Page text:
- How do hard drives work?
- What is a solid-state drive?
- USB 2.0
- Network-attached storage
- Form factors
- Internal or external?
- Hard drive specifications
- Disk cache
- Native command queuing (NCQ)
- Seek/access time
- Buying the right hard drive
- File systems, fragmentation and slow downs
There are several methods of combining multiple hard drives into a single volume. RAID — standing for Redundant Array of Inexpensive Disks or Redundant Array of Independent Disks — lets users boost drive speed or help to prevent data loss in the event of one or more drive failures. Some basic RAID features are supported by motherboards and multiple-drive external hard drives or NAS devices, but you may need to purchase a hardware RAID card.
RAID is entirely a function of the disk controller; a hard disk does not need to actively "support" RAID in order to work in an array. There are several different levels of RAID, each serving different needs.
RAID 0, called striping, is where part of a file is stored on each disk. When the data is read, it is read in parallel from the disks in the RAID. Because each disk has to do less work, the overall speed of the file transfer is greater. RAID 0 can give you significant performance improvements. The capacity of a RAID 0 array is equal to the equivalent of the number of drives in the array multiplied by the capacity of the smallest drive. In other words, each drive has the same formatted capacity. The drawback to RAID 0 is that if one drive dies then all the data in the array is lost, so it is rarely used for vital information.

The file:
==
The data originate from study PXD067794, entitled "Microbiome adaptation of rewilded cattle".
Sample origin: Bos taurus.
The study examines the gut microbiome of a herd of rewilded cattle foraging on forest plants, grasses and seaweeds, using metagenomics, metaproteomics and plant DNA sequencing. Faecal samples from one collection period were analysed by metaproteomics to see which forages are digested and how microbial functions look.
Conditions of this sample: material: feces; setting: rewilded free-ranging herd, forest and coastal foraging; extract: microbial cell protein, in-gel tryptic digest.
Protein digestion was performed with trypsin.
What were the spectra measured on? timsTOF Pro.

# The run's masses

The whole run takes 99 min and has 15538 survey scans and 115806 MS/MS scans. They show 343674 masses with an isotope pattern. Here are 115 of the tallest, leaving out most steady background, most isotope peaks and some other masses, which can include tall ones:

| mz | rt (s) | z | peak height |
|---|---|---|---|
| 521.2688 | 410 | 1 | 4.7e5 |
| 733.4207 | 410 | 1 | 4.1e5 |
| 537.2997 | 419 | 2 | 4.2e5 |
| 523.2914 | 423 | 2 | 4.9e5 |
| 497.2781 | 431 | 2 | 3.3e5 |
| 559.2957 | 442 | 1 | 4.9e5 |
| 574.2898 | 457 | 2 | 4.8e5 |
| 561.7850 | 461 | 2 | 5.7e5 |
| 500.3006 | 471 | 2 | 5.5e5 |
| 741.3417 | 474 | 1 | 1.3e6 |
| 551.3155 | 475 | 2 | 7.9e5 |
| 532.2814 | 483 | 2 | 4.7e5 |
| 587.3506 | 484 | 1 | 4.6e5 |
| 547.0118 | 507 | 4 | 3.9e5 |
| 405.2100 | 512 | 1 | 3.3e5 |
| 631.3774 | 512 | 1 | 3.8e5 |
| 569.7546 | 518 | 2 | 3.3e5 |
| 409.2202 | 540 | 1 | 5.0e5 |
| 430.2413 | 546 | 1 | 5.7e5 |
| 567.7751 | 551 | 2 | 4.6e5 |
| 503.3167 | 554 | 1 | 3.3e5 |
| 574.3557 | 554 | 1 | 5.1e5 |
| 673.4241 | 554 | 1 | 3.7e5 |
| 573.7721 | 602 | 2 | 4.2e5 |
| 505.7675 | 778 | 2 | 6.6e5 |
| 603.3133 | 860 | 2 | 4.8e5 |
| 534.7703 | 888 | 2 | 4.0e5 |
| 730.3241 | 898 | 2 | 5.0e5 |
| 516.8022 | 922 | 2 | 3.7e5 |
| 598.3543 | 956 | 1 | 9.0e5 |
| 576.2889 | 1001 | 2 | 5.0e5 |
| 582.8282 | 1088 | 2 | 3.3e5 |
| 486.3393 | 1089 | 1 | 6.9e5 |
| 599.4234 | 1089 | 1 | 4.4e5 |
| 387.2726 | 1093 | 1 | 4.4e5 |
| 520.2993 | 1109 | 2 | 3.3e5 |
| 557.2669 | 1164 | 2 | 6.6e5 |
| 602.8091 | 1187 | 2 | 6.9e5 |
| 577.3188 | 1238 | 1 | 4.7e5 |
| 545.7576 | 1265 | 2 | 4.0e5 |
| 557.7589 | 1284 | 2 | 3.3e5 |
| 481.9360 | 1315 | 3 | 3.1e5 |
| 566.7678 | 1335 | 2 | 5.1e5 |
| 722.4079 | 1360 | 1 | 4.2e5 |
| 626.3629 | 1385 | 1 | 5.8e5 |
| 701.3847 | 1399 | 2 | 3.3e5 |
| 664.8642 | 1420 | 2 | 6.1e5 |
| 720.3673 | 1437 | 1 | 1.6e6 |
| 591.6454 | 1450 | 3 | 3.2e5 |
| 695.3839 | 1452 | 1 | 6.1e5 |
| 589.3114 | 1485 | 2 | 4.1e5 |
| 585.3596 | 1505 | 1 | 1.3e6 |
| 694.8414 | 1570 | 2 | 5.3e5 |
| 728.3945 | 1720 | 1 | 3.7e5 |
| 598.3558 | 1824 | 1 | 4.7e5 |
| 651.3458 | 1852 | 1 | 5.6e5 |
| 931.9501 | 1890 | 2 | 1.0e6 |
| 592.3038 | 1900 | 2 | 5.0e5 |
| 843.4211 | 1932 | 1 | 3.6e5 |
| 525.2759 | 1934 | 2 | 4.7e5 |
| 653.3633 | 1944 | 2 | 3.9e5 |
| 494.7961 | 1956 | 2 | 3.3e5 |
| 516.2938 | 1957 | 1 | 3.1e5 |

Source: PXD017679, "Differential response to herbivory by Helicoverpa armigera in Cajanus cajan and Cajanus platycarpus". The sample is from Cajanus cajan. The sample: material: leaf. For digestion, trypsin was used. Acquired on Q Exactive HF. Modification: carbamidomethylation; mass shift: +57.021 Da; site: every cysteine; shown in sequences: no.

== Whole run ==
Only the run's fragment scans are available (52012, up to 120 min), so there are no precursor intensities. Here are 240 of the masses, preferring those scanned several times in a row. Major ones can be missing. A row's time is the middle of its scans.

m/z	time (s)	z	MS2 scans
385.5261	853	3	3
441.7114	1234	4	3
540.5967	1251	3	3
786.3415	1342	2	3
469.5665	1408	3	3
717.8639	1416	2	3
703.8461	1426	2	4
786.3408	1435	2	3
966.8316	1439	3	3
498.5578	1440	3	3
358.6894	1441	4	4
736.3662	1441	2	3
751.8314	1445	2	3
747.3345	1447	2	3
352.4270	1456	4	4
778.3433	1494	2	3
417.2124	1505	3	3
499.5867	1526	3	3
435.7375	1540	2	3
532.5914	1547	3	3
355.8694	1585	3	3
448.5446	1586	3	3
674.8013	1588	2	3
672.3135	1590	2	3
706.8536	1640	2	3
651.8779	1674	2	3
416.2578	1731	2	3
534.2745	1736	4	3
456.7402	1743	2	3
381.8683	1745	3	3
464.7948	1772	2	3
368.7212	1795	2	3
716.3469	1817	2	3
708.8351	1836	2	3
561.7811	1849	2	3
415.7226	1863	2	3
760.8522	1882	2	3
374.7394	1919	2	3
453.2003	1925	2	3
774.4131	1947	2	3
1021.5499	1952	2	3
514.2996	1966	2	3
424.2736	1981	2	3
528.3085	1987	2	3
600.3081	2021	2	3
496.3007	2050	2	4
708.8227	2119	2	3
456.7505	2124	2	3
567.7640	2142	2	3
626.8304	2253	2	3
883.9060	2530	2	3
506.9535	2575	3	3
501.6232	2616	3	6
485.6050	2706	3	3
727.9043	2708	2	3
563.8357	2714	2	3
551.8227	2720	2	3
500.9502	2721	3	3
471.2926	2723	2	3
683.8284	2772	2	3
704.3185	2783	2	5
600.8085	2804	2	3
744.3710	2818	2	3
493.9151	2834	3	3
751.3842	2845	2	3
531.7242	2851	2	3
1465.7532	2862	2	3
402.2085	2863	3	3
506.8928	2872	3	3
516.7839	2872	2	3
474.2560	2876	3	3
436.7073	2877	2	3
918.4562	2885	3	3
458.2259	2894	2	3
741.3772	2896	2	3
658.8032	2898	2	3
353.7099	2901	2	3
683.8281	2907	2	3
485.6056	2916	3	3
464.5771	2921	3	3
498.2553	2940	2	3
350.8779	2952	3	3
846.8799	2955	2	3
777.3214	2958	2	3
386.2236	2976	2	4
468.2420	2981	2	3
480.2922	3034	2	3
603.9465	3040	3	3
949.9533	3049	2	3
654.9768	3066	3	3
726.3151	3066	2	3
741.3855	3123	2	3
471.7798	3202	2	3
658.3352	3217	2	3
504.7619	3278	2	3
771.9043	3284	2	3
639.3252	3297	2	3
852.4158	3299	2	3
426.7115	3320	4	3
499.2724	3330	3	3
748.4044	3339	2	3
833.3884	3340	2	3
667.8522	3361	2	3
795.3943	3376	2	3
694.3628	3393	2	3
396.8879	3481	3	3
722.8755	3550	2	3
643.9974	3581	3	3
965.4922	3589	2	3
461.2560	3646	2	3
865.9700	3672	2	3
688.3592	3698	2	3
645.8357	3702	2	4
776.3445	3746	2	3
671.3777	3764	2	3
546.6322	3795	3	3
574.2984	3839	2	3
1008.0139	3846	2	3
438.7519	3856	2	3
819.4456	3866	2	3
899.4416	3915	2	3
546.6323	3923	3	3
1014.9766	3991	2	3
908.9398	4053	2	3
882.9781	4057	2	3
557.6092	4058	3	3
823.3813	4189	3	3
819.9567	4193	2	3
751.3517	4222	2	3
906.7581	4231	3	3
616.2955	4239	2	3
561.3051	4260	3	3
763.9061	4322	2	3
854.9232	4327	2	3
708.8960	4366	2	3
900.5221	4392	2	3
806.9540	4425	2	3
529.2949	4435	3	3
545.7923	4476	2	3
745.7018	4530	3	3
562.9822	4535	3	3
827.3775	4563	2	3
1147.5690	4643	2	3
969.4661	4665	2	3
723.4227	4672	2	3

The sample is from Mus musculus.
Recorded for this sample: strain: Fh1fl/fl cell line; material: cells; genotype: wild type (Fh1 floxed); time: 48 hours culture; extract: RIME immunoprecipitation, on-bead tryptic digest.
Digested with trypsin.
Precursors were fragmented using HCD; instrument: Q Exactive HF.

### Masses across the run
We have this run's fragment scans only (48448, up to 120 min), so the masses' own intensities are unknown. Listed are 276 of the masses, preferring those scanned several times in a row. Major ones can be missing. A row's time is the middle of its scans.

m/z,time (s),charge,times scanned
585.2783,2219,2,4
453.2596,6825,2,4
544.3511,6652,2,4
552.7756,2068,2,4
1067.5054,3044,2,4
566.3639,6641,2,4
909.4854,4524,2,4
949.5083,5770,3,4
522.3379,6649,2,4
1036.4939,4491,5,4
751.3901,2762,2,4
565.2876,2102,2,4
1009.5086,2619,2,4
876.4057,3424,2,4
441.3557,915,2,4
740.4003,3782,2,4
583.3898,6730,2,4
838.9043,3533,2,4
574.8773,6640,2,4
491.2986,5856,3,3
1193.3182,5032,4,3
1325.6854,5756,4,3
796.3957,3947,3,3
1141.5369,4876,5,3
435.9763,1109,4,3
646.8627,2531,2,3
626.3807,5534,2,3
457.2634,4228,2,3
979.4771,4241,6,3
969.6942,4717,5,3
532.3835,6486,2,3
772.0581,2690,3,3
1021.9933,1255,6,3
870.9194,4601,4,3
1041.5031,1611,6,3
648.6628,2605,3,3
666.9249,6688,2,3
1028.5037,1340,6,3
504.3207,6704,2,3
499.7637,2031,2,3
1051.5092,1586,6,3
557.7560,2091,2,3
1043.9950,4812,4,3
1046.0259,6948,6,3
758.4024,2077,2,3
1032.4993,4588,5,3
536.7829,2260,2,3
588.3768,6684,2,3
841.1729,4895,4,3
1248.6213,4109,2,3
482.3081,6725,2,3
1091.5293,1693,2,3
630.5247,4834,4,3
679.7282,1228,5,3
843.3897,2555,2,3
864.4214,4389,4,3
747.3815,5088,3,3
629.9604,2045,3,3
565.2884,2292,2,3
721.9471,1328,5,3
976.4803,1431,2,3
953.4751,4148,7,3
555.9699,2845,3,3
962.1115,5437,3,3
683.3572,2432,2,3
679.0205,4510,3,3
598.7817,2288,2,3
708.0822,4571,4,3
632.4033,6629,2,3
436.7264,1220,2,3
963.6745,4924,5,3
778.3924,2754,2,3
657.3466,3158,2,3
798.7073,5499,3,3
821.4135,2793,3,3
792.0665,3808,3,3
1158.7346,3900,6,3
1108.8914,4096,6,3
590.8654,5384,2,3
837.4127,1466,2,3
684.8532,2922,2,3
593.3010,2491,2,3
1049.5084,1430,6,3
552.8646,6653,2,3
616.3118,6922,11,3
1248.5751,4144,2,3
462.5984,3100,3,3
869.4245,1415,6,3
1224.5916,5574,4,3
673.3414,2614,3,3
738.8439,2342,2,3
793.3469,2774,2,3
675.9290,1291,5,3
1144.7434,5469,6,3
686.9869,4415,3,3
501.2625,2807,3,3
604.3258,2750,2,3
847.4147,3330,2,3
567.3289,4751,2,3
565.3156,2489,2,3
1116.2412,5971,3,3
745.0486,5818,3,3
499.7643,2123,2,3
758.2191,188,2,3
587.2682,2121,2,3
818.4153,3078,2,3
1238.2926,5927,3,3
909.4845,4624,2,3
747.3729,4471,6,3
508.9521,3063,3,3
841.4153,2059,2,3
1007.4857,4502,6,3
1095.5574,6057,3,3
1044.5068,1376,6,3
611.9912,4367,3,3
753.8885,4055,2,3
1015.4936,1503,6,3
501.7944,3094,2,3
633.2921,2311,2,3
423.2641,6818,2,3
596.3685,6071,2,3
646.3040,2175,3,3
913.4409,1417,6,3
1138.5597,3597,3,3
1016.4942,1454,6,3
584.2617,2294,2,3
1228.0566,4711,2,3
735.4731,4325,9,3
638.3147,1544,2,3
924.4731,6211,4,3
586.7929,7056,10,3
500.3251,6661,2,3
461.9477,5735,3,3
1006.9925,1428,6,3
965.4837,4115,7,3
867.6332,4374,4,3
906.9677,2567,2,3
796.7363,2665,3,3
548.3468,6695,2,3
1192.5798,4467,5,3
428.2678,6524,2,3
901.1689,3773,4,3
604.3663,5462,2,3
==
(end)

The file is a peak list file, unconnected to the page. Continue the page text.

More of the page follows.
RAID 1, or mirroring, replicates all the data across all the drives in the array. This gives you reliability and speed (since you can still read data in parallel off multiple drives), but reduces your capacity. Two 200GB drives in a RAID 1 array, for example, would offer a total capacity of only 200GB, because all of the data is replicated. If one of the drives dies, then no data is lost (because all the data is still on the other). RAID 1 provides speed and reliability but comes at a significant cost in capacity.
To get the best of both RAID 0 and RAID 1, a third RAID level, RAID 1+0, is used. The array, which requires four drives or more, involves mirroring the data written in pairs, so that two of the drives in the array are striped in RAID 0 format, while also having a mirror of the data similar to RAID 1. Since this requires a comparatively large number of drives, it is relatively uncommon in desktop PCs.
The other common RAID formats — RAID levels 5 and 6 — are extensions of RAID levels 0 and 1 across arrays of varying sizes. These are available on 4-8 bay NAS devices.
One other method of combining multiple hard drives into a single volume is through a process dubbed concatenation. This method, referred to as a JBOD (Just a Bunch of Disks) array, simply tells the operating system that the multiple drives are one volume, even though they aren't. This method does not provide any striping or mirroring; data is simply to the drives in sequential order. It will fill the first drive before moving onto the next.